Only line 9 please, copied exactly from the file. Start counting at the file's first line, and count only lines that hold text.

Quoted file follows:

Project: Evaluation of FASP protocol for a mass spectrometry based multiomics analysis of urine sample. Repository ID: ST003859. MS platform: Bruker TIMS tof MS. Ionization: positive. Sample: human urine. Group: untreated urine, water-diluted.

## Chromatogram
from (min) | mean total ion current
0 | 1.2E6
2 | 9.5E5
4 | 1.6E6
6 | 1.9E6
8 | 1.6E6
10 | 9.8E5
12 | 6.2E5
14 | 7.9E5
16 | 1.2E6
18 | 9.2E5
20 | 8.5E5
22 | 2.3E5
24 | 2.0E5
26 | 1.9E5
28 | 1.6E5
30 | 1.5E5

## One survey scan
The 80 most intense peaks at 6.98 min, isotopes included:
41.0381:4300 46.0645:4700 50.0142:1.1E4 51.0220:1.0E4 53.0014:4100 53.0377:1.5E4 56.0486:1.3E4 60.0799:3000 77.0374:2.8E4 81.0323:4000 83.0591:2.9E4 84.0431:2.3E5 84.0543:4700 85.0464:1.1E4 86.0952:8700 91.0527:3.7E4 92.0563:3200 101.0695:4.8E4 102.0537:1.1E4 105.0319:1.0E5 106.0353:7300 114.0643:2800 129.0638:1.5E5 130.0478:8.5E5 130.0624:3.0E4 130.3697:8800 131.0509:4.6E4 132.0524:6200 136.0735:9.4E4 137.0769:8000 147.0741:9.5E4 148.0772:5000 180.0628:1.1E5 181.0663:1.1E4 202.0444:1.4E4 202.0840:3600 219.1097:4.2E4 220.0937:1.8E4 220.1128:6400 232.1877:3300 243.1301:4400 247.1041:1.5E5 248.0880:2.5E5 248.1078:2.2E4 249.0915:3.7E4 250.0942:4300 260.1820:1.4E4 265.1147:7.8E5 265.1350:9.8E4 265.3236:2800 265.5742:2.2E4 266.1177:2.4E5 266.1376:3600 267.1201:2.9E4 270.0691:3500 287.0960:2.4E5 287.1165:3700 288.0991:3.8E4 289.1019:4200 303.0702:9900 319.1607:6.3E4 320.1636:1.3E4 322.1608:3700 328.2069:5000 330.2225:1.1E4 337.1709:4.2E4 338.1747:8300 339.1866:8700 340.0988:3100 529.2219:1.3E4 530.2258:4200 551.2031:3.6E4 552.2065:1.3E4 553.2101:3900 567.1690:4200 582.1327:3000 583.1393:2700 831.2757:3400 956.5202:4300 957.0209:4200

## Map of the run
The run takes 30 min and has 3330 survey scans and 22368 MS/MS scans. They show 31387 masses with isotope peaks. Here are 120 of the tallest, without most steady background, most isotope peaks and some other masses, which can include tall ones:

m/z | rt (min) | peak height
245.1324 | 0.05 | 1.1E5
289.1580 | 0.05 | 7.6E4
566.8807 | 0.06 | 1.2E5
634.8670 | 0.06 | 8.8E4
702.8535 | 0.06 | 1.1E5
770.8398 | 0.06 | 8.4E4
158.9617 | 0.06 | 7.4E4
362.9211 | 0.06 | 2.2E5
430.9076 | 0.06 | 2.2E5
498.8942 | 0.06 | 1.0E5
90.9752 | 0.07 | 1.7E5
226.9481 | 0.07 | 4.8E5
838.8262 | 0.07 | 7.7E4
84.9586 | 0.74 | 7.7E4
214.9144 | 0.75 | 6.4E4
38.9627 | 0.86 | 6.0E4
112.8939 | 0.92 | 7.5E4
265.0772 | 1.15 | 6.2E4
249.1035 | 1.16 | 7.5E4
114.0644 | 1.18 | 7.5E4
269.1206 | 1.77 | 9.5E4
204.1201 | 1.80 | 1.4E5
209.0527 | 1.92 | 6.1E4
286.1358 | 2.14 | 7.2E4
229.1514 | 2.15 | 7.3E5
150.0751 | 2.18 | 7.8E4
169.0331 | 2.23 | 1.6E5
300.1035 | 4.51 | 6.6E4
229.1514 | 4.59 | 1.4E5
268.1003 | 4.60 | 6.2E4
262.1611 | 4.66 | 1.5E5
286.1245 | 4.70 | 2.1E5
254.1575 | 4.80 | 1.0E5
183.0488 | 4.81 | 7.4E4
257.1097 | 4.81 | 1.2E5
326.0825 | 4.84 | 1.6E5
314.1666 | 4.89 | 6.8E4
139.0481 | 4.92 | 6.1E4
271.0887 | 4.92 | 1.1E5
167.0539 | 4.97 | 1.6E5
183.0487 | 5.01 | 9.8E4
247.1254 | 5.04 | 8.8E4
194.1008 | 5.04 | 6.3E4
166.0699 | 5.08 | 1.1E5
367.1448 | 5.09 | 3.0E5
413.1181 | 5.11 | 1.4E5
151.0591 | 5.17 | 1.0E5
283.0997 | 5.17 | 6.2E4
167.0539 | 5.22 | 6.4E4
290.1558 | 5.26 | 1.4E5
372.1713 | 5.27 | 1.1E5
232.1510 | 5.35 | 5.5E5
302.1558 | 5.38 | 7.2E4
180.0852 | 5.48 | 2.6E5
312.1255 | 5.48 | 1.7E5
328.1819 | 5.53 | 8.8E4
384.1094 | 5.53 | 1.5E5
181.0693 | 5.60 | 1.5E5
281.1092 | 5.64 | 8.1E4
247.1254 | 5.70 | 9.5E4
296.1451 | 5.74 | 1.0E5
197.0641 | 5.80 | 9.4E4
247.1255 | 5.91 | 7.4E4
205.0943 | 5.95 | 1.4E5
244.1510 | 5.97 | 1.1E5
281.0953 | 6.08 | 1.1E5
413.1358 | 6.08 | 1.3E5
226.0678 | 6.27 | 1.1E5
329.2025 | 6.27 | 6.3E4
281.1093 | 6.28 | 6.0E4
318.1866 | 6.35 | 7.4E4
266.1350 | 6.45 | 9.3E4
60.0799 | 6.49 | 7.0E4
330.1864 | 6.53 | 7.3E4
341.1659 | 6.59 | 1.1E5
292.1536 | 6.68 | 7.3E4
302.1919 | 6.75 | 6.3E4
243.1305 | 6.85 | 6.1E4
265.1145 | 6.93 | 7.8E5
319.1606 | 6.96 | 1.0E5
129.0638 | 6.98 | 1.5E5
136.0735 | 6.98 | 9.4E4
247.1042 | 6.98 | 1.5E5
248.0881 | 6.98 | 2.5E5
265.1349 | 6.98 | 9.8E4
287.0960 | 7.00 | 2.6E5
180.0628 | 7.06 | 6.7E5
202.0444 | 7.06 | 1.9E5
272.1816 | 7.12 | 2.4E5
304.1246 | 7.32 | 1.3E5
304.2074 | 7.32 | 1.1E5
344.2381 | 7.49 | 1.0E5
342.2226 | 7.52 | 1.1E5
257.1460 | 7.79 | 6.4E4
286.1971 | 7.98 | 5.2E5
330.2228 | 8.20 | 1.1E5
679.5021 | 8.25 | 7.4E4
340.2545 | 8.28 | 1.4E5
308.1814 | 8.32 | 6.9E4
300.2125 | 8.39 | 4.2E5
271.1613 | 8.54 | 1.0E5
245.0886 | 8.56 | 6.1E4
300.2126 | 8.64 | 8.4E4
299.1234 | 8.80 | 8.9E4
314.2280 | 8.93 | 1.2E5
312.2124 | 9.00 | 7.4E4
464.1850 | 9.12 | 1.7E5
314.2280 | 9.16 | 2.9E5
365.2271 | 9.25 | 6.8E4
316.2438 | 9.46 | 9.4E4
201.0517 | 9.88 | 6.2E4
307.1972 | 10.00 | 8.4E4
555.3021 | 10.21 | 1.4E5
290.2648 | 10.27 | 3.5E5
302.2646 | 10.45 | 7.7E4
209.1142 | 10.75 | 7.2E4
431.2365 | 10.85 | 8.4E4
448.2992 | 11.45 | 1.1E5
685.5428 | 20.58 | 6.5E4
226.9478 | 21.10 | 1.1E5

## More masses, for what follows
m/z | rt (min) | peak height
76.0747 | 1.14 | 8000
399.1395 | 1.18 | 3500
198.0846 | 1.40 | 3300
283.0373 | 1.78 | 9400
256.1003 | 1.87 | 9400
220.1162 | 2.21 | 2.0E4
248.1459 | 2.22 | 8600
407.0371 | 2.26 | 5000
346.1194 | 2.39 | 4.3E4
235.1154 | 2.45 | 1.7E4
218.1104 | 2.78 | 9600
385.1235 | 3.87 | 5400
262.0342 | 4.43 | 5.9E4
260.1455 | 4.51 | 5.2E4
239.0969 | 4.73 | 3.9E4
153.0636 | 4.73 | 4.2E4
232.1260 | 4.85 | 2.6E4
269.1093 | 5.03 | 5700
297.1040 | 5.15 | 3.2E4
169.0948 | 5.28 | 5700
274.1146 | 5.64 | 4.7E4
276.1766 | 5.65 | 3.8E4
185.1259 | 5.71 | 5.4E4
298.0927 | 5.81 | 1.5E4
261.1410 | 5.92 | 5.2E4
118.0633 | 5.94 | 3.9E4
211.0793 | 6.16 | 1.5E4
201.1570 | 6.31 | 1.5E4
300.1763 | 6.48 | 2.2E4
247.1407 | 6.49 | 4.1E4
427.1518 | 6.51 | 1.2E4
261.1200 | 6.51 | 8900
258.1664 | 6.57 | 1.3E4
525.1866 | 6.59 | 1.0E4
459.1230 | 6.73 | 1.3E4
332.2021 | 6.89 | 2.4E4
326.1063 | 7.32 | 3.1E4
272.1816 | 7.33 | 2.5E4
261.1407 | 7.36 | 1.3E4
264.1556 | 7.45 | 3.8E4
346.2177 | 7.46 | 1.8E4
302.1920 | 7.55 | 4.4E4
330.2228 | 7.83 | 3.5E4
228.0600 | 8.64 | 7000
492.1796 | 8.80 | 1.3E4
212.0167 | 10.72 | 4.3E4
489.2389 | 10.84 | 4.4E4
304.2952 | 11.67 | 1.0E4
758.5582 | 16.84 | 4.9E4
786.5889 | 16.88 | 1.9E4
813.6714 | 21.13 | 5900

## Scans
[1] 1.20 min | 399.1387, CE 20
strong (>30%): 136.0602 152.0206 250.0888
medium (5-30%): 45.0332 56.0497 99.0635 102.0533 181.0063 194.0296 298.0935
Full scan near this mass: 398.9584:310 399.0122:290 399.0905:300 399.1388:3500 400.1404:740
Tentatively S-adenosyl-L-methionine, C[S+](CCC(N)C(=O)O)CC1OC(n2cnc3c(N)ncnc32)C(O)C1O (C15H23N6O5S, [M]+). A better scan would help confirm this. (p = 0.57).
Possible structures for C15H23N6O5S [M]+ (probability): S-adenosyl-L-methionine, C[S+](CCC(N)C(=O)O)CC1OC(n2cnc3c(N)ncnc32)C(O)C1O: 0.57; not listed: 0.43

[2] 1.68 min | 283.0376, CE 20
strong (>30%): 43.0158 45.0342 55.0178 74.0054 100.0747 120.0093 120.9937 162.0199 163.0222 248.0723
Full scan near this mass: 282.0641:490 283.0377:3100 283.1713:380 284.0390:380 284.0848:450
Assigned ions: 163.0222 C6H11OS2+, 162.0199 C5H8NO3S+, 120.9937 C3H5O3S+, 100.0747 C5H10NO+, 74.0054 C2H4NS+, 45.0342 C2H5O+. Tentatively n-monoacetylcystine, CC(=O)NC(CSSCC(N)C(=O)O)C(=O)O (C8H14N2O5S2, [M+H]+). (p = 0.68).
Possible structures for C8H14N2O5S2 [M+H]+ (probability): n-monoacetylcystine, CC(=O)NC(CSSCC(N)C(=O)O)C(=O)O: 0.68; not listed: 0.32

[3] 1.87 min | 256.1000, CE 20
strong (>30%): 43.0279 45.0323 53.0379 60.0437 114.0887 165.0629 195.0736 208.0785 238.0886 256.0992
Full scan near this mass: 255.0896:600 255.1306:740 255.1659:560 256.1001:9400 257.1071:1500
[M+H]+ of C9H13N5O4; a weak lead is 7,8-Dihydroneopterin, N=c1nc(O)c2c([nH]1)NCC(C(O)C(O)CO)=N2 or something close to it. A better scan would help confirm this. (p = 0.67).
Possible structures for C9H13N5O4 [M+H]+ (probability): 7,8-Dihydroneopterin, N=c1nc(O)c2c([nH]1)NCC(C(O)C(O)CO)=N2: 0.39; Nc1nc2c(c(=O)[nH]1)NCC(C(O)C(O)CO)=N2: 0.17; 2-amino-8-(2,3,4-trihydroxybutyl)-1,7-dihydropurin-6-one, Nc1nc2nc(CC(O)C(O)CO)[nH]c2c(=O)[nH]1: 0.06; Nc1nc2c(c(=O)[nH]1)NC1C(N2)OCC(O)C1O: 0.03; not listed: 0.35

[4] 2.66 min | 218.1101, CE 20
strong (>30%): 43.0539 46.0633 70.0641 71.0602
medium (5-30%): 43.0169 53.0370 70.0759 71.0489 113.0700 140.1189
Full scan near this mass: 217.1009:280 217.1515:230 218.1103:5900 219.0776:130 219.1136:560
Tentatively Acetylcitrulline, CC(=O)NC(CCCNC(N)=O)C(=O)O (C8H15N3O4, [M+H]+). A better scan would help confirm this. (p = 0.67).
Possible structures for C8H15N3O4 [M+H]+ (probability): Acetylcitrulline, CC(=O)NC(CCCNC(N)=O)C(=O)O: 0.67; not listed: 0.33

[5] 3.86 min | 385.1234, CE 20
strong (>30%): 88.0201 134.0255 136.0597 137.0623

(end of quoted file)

10 | 9.8E5